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Is there a link between Cervical Cancer and HIV? Experts reveal

 Photo: Courtesy

January is cervical awareness month and looking at the state of HIV positive women in Kenya, we find this disease is threatening to turn the clock backward on health gains made.

Just when 46-year-old Sally Kwenda had come to terms with her HIV status that had pushed her to two unsuccessful suicide attempts, another unexpected blow hit her.

The energetic activist for persons living with HIV/Aids, who lost two babies to the disease, came face to face with the fresh blow in 2007 when staff members at her work place were requested to take a routine test for cervical cancer.

Sally, who works for a humanitarian organization in Nairobi’s Kibra area, readily went for it expecting nothing out of the ordinary.

“Despite having HIV, I was physically strong and felt okay. This changed after the screening when it was discovered I had stage two cervical cancer. I was shocked beyond words,” she recalls.

At this stage, cancer cells are found to have extended beyond the cervix to nearby tissues making it more life-threatening and more challenging to treat.

“The news were a really big blow for me. After dealing with HIV, here I was again dealing with another terminal illness,” she says.

Sally had to undergo multiple surgeries to prevent the disease from spreading further. As a result, doctors removed her womb and cervix to contain the virulent disease.

However, three years later, it emerged that the cancer had in fact spread to her colon and rectum and further surgery was needed. A large section of the colon (42 cms) was excised and fortunately, she survived to tell her tale.

 Sally Kwenda                                                               Photo: David Njaaga

But many others have not be so lucky. Like Sally, many women living with HIV in Kenya are increasingly falling victim to cervical cancer even after surviving the shackles of HIV. While anti-retroviral treatments have gifted such women with longer and more quality lives, cervical cancer comes in — rearing its ugly head and affecting their quality of life.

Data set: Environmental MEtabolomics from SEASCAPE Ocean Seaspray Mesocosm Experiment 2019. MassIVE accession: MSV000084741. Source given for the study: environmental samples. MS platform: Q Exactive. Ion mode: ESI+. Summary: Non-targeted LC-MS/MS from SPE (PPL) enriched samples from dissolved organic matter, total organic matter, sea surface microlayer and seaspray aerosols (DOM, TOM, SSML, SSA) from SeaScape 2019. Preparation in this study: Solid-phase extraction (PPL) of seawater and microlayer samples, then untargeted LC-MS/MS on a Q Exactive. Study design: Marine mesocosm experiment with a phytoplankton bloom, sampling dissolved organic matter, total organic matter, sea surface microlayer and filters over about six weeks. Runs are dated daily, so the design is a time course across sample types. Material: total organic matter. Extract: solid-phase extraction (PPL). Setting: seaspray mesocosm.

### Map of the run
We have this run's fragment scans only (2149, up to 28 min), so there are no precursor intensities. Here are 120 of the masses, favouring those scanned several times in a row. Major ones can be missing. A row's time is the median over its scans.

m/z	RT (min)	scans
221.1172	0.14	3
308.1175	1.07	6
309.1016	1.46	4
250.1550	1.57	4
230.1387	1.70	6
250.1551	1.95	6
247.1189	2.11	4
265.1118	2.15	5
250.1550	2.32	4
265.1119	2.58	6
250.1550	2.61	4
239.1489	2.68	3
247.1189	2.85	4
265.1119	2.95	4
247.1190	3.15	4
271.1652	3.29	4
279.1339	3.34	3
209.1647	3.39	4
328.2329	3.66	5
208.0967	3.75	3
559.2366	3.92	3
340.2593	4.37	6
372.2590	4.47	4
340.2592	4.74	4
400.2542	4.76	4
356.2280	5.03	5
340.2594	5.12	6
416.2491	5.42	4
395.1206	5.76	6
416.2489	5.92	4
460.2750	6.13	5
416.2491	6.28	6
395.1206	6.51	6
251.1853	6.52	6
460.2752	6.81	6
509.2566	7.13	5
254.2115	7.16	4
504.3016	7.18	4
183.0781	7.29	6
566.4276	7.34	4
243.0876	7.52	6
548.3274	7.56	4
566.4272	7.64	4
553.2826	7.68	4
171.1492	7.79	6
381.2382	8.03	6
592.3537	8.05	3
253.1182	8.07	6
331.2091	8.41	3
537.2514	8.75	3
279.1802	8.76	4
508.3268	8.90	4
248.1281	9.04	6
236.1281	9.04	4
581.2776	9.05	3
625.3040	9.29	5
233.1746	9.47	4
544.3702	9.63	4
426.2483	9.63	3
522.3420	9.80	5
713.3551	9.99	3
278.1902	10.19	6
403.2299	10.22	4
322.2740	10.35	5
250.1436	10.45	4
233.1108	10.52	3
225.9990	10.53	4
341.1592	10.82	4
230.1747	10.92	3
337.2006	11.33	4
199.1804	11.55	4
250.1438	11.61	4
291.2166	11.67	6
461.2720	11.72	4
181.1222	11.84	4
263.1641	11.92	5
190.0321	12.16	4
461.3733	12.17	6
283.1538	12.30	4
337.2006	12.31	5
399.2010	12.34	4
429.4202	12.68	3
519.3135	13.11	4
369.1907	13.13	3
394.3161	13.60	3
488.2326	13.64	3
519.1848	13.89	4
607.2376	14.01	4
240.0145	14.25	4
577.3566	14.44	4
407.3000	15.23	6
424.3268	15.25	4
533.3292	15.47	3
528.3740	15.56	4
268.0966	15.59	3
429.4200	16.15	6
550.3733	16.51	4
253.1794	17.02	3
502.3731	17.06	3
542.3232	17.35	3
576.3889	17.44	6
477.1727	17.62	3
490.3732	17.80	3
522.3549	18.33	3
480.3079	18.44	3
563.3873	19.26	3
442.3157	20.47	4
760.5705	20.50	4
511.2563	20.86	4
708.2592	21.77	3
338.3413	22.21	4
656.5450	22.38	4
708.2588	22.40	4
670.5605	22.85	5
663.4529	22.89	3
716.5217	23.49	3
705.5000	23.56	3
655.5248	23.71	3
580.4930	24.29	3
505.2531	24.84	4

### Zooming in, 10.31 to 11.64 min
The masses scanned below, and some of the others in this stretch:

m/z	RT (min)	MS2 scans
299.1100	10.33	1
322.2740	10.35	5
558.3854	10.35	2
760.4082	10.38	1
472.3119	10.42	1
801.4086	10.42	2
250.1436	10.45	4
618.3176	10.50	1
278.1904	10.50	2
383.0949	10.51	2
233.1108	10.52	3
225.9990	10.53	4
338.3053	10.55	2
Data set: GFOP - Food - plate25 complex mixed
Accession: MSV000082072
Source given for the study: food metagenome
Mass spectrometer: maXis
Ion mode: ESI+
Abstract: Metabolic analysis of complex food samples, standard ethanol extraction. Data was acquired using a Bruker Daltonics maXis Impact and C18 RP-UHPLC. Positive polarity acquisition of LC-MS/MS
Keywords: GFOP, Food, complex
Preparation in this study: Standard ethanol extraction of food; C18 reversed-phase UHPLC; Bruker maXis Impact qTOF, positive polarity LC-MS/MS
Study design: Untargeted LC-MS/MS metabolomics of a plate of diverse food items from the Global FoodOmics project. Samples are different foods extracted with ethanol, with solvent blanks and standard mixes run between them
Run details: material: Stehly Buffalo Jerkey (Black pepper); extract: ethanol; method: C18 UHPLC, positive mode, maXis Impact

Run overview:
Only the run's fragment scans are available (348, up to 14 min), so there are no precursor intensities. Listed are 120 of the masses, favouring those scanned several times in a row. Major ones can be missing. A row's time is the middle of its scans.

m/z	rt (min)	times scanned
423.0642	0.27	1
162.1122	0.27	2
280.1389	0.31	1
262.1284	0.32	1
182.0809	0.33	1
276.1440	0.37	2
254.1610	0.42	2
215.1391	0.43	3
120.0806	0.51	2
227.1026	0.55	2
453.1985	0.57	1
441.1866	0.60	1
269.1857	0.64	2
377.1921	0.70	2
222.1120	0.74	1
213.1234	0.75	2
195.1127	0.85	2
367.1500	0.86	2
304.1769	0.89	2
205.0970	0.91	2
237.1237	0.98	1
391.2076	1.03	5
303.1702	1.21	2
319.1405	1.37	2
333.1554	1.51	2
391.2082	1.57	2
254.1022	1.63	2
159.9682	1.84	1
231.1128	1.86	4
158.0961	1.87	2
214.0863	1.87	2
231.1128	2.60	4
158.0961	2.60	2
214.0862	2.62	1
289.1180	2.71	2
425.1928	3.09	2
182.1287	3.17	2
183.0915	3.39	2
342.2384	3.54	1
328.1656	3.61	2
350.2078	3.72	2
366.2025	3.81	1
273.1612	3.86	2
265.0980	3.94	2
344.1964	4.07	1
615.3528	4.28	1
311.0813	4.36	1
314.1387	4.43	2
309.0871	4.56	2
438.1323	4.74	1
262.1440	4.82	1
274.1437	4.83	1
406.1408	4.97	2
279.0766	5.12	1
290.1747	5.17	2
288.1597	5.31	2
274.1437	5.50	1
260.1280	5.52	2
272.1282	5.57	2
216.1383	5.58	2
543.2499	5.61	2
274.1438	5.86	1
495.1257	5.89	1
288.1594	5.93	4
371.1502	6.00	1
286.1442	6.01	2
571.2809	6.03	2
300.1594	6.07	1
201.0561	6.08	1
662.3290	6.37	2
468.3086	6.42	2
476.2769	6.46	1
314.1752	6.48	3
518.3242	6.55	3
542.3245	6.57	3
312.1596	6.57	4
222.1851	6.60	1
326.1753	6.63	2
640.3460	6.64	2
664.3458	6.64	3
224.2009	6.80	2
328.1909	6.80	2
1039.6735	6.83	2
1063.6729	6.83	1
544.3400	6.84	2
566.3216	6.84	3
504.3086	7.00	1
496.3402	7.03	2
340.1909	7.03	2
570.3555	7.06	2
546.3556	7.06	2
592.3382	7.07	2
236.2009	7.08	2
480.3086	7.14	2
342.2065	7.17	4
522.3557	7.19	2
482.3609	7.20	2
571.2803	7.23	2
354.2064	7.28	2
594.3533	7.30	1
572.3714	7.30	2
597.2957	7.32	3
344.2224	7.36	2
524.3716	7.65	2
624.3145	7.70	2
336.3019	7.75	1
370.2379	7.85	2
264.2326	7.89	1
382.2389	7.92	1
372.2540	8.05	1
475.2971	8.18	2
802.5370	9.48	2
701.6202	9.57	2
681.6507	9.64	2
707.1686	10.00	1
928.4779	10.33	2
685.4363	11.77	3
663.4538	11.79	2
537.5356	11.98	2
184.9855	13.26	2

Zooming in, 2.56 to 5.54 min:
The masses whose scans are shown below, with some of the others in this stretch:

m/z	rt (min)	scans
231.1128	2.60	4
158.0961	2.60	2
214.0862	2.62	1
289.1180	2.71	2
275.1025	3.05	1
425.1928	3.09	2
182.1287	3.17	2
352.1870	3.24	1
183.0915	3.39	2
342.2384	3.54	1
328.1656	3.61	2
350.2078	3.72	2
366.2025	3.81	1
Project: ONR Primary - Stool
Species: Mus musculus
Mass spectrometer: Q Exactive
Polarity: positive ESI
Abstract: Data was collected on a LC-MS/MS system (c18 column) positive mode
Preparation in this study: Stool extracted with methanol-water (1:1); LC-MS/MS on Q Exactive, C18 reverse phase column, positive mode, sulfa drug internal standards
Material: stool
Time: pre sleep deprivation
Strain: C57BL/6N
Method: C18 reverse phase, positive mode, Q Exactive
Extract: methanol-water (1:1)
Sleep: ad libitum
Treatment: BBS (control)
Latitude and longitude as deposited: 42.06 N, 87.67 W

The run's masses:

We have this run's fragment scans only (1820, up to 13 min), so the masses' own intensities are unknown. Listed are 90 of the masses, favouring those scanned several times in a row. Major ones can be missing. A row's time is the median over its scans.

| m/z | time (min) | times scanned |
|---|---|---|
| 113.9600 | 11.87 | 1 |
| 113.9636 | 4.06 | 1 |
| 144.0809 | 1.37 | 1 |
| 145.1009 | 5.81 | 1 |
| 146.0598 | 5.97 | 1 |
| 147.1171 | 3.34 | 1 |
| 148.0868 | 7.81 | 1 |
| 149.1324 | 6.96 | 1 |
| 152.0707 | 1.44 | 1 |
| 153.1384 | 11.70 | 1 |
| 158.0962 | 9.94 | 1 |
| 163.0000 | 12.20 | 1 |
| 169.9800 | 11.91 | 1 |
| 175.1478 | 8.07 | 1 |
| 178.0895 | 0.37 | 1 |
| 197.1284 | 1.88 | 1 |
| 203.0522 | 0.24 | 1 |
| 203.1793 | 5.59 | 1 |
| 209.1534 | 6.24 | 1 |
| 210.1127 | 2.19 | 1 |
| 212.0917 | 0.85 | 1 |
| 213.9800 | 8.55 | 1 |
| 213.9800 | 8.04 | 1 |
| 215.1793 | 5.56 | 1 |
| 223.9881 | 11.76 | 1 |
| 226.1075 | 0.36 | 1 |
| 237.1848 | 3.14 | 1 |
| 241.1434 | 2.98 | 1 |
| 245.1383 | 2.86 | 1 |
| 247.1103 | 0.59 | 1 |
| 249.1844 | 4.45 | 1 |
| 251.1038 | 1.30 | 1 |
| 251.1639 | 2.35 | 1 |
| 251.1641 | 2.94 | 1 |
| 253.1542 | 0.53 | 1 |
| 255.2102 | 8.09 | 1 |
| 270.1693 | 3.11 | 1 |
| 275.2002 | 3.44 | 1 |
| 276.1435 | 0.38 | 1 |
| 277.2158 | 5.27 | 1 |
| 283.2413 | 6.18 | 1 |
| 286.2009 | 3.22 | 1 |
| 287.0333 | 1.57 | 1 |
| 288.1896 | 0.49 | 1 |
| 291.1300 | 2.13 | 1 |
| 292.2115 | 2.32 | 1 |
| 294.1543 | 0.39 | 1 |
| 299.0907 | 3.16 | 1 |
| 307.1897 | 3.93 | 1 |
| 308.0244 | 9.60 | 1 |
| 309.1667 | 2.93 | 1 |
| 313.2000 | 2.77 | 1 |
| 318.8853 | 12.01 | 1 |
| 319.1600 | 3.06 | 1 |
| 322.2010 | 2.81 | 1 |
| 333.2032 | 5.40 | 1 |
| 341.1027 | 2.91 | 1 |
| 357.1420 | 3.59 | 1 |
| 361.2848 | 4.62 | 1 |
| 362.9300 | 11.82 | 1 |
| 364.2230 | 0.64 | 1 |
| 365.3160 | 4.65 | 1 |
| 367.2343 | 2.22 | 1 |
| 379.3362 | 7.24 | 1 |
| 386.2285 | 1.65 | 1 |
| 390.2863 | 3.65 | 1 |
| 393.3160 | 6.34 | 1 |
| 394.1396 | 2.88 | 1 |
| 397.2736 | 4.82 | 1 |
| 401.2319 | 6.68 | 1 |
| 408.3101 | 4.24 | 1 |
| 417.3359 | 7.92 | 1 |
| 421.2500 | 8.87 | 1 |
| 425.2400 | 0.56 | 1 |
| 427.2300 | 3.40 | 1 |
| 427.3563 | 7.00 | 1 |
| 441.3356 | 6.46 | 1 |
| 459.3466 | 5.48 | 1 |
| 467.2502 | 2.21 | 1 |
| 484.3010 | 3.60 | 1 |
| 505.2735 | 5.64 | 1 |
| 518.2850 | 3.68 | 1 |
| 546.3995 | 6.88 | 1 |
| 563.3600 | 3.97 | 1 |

As Kenya joins the world this month to mark cervical health awareness month, cervical cancer incidences and deaths among women with HIV are expected to rise significantly in the country in the near future if the disease is not addressed decisively.

Of the 1.6 million Kenyans living with HIV, a sizeable fraction are women, whose risk of developing cervical cancer are high.

A recent study on HIV positive women in Nairobi’s Korogocho informal settlement revealed high incidences of cervical pre-cancer and cancer, possibly reflecting the overall situation in the country.

The three-year study by researchers from the Kenya Medical Research Institute (Kemri) and Kenyatta National Hospital involving 350 participants, found the prevalence of abnormal growths associated with cervical cancer were up to seven times higher in women with HIV.

According to Dr. Fredrick Kairithia, a Consultant Obstetrician-Gynaecologist practising in Nairobi, women with HIV are far more likely to develop cervical cancer than those who do not. They are also more likely to have a recurrence of the disease, even after treatment, and to die sooner.

“It appears HIV positive women in Kenya are not losing their lives or suffering health complications due to HIV, thanks to anti-retrovirals. Instead, it is cervical cancer that is hitting them really hard and urgent action is needed to save them,” he says.

In a recent joint article with other researchers in the Journal of the International Aids Society, Kemri researcher May Maloba, wrote that the implementation of cervical screening programmes for HIV-positive women should be an urgent public health priority.

“The health community is failing women in a crucial way. It has neglected prevention, screening and treatment for cervical cancer among the highest risk population, HIV-positive women in low-income countries,” she wrote.

HIV positive women need to be screened for cervical cancer every six months in the first year then yearly if the results are normal compared to HIV negative ones who are screened every five years.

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